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How do I improve discoverability?


John Bingham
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Hi All,

 

I've got approximately 1,600 photos uploaded atm but have only sold a couple - they're all marked as "poor discoverability" and was wondering if anyone had any tips to improve this?

 

TIA,

 

John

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4 hours ago, John Bingham said:

they're all marked as "poor discoverability" and was wondering if anyone had any tips to improve this?

John,

 

You're not to know this but this question comes up a lot and many here are frustrated that Alamy haven't taken any steps to address this confusion. Certainly search the forum, there is some very useful information on here but the short answer is that 'poor' discoverability doesn't per se have any effect on your saleability, in other words you are not penalised for it by the search algorithm. Many are tempted to add a lot of irrelevent keywords just to hit the green but that can be counter-productive as your image will come up in searches where it won't be relevant and this can damage your click-through rate (CTR) and the algorithm might in fact punish you for that. Try also to put a lot of the basic information in the caption as well as the keywords. So, just as an example, I looked at your picture simply captioned 'Blood Swept Lands and Seas of Red', I might have added to the caption that it was a memorial and that it was at the Tower of London, even possibly the year. But I'm no expert either.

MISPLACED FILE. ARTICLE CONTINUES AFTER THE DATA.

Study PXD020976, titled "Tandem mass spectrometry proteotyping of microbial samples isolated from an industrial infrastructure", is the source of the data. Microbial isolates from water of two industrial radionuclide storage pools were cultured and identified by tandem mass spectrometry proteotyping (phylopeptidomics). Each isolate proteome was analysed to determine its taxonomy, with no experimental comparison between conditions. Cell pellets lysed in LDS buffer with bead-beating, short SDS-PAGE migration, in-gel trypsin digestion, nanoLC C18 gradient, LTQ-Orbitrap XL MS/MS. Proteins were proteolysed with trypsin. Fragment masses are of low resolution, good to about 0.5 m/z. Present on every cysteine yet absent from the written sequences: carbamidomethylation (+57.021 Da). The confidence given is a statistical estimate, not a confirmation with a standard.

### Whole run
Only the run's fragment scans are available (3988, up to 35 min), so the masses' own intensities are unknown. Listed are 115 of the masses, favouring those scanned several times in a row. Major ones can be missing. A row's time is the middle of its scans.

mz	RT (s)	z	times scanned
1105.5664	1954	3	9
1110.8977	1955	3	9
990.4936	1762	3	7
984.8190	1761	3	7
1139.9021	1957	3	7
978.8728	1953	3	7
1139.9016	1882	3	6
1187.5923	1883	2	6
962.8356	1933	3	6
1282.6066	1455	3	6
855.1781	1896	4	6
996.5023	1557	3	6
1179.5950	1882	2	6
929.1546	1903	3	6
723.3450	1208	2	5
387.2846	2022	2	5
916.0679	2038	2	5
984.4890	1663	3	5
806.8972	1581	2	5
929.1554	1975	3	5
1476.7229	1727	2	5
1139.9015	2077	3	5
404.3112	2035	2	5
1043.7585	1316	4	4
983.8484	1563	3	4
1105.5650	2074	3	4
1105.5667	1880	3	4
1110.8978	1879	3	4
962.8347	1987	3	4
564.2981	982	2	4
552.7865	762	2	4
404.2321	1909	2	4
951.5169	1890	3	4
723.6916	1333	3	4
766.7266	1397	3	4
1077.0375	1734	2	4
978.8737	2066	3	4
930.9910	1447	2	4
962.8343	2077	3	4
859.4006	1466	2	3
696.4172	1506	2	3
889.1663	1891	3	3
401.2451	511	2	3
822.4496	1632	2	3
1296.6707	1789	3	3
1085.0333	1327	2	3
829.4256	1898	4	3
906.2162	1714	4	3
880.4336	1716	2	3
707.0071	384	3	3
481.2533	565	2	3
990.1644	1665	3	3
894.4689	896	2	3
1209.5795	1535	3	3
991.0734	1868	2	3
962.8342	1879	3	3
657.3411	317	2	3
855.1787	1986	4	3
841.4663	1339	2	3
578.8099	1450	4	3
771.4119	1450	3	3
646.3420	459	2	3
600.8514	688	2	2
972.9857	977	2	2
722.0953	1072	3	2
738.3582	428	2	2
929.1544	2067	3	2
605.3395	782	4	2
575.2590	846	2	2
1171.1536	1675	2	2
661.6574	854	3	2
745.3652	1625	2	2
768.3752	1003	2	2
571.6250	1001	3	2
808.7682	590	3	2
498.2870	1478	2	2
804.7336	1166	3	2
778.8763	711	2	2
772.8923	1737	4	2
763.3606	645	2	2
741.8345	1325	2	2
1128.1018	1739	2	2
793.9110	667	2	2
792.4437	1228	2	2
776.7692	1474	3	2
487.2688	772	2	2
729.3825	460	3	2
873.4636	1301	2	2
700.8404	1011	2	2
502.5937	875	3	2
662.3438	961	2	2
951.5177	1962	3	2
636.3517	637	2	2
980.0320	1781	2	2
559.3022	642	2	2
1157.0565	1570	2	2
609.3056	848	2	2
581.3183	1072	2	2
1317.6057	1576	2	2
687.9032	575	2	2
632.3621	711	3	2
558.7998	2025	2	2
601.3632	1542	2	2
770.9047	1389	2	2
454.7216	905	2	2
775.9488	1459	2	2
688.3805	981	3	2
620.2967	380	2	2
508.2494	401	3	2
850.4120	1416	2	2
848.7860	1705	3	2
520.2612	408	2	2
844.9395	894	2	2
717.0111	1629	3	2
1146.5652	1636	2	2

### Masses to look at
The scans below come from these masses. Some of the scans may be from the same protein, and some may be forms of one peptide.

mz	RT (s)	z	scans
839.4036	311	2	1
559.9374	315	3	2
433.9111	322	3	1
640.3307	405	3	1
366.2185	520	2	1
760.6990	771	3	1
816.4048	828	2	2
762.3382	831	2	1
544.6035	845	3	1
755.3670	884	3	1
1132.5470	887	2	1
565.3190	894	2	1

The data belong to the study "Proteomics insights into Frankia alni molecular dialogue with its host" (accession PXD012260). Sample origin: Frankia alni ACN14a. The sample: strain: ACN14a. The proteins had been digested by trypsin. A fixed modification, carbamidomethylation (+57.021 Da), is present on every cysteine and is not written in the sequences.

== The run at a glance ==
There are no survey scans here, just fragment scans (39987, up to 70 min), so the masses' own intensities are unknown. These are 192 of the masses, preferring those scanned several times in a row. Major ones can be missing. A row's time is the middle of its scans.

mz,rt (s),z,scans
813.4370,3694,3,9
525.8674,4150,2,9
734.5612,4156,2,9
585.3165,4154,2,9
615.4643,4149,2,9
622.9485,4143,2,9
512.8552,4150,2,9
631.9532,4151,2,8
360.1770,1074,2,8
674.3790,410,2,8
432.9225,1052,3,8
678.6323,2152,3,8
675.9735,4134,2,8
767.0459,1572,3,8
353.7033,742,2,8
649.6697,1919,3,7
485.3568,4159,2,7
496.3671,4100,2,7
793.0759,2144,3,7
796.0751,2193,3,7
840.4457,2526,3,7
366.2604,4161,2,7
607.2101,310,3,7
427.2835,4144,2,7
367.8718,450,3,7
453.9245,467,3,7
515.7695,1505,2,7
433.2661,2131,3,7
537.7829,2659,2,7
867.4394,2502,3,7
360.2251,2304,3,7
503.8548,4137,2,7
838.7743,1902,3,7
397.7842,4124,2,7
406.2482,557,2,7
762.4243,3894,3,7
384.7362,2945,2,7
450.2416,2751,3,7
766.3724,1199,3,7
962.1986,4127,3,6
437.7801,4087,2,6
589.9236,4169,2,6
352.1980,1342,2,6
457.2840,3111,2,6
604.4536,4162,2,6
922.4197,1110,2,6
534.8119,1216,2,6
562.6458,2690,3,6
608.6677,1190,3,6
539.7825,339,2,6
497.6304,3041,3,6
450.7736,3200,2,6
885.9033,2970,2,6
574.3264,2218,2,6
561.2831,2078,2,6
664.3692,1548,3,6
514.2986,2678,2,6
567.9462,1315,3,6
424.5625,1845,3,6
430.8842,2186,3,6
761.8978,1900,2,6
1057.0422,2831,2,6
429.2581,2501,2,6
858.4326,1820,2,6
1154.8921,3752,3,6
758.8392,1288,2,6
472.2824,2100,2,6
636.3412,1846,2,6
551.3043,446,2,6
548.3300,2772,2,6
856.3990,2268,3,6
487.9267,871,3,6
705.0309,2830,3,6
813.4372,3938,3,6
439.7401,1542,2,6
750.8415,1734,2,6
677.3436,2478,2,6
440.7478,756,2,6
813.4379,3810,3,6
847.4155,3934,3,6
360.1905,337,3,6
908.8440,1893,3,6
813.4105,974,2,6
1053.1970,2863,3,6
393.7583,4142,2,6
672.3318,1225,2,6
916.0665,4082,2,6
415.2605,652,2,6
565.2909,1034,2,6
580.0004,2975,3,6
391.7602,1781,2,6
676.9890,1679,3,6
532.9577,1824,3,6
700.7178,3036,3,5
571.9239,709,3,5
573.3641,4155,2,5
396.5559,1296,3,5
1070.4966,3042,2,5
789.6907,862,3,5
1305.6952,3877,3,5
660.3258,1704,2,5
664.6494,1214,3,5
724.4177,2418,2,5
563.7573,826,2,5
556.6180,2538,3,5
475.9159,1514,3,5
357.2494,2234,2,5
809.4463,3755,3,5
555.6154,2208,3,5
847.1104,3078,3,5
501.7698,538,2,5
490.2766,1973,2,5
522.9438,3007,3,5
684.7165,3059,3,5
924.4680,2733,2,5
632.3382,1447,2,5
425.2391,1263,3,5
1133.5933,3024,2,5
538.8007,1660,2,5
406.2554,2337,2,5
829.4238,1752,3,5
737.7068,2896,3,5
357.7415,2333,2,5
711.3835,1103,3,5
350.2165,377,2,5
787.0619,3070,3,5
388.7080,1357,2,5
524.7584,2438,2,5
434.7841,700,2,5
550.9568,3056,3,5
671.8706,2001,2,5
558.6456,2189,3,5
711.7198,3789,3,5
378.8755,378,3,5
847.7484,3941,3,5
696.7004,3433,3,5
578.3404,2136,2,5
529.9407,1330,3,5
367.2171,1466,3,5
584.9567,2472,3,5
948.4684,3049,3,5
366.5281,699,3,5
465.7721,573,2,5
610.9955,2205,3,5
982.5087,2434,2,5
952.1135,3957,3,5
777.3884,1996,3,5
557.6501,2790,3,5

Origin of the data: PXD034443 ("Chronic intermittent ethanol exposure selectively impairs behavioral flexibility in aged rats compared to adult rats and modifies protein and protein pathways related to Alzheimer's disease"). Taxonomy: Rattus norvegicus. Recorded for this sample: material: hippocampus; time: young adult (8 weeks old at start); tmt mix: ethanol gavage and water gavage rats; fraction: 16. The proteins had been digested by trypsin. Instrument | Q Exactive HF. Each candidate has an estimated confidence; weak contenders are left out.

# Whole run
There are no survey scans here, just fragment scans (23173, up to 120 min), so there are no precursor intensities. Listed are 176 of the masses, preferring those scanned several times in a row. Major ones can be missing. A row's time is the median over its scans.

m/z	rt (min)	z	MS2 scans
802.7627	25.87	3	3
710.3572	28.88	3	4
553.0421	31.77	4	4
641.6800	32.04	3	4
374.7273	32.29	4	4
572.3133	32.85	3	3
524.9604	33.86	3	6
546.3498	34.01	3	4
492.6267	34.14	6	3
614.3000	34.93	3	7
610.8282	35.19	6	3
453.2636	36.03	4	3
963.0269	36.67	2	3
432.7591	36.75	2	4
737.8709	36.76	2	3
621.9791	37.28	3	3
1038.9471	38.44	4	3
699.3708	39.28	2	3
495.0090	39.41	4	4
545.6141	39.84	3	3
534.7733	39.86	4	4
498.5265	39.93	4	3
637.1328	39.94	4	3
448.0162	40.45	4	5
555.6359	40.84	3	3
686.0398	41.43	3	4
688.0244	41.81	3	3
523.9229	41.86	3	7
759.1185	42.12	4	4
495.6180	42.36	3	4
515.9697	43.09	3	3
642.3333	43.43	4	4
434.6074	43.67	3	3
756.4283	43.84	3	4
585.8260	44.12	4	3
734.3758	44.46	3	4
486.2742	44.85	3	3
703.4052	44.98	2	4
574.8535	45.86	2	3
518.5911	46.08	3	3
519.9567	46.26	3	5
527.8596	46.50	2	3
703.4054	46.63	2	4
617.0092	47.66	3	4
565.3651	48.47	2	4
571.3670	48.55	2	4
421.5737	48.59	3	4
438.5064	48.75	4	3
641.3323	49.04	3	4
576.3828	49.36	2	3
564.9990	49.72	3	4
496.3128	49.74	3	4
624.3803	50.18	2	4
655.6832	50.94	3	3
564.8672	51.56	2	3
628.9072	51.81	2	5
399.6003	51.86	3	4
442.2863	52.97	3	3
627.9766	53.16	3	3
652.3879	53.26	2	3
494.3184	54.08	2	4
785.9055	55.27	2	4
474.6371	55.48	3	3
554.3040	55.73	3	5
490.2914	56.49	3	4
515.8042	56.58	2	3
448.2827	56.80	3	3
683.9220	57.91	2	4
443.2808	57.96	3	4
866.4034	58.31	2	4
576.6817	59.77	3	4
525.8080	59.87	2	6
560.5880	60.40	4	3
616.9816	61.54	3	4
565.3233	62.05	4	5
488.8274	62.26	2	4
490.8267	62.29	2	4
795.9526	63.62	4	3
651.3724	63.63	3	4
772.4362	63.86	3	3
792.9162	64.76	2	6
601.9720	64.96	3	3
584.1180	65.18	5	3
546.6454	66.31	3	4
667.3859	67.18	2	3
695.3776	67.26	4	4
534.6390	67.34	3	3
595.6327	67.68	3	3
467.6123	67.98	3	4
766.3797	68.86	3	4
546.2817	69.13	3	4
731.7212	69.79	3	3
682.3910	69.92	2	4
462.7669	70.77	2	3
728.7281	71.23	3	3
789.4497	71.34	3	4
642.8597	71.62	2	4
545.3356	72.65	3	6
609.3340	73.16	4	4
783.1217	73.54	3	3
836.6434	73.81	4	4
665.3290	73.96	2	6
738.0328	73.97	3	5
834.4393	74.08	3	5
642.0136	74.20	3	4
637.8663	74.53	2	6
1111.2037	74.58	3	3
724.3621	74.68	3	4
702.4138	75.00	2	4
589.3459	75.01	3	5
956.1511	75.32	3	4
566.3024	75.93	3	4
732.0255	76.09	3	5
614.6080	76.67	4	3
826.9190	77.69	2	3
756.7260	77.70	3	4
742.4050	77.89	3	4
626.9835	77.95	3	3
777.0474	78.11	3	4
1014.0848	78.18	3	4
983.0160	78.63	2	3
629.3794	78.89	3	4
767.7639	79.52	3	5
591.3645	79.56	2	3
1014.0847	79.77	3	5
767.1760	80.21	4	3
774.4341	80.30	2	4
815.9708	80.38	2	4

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^^ What Harry said, plus you need to do your homework.

You have some photos all titled 'Butterfly's at London Zoo'. Apart from the 'confusing and unneeded' "'s", you need to find out the exact species, in English and Scientific Latin. Also the name of the flower, ditto. Otherwise, how can a potential buyer find your photo?

The fact the photo was taken in London Zoo is irrelevant to the image, plus a lot of zoos don't like you to sell images taken there, so why potentially attract their attention?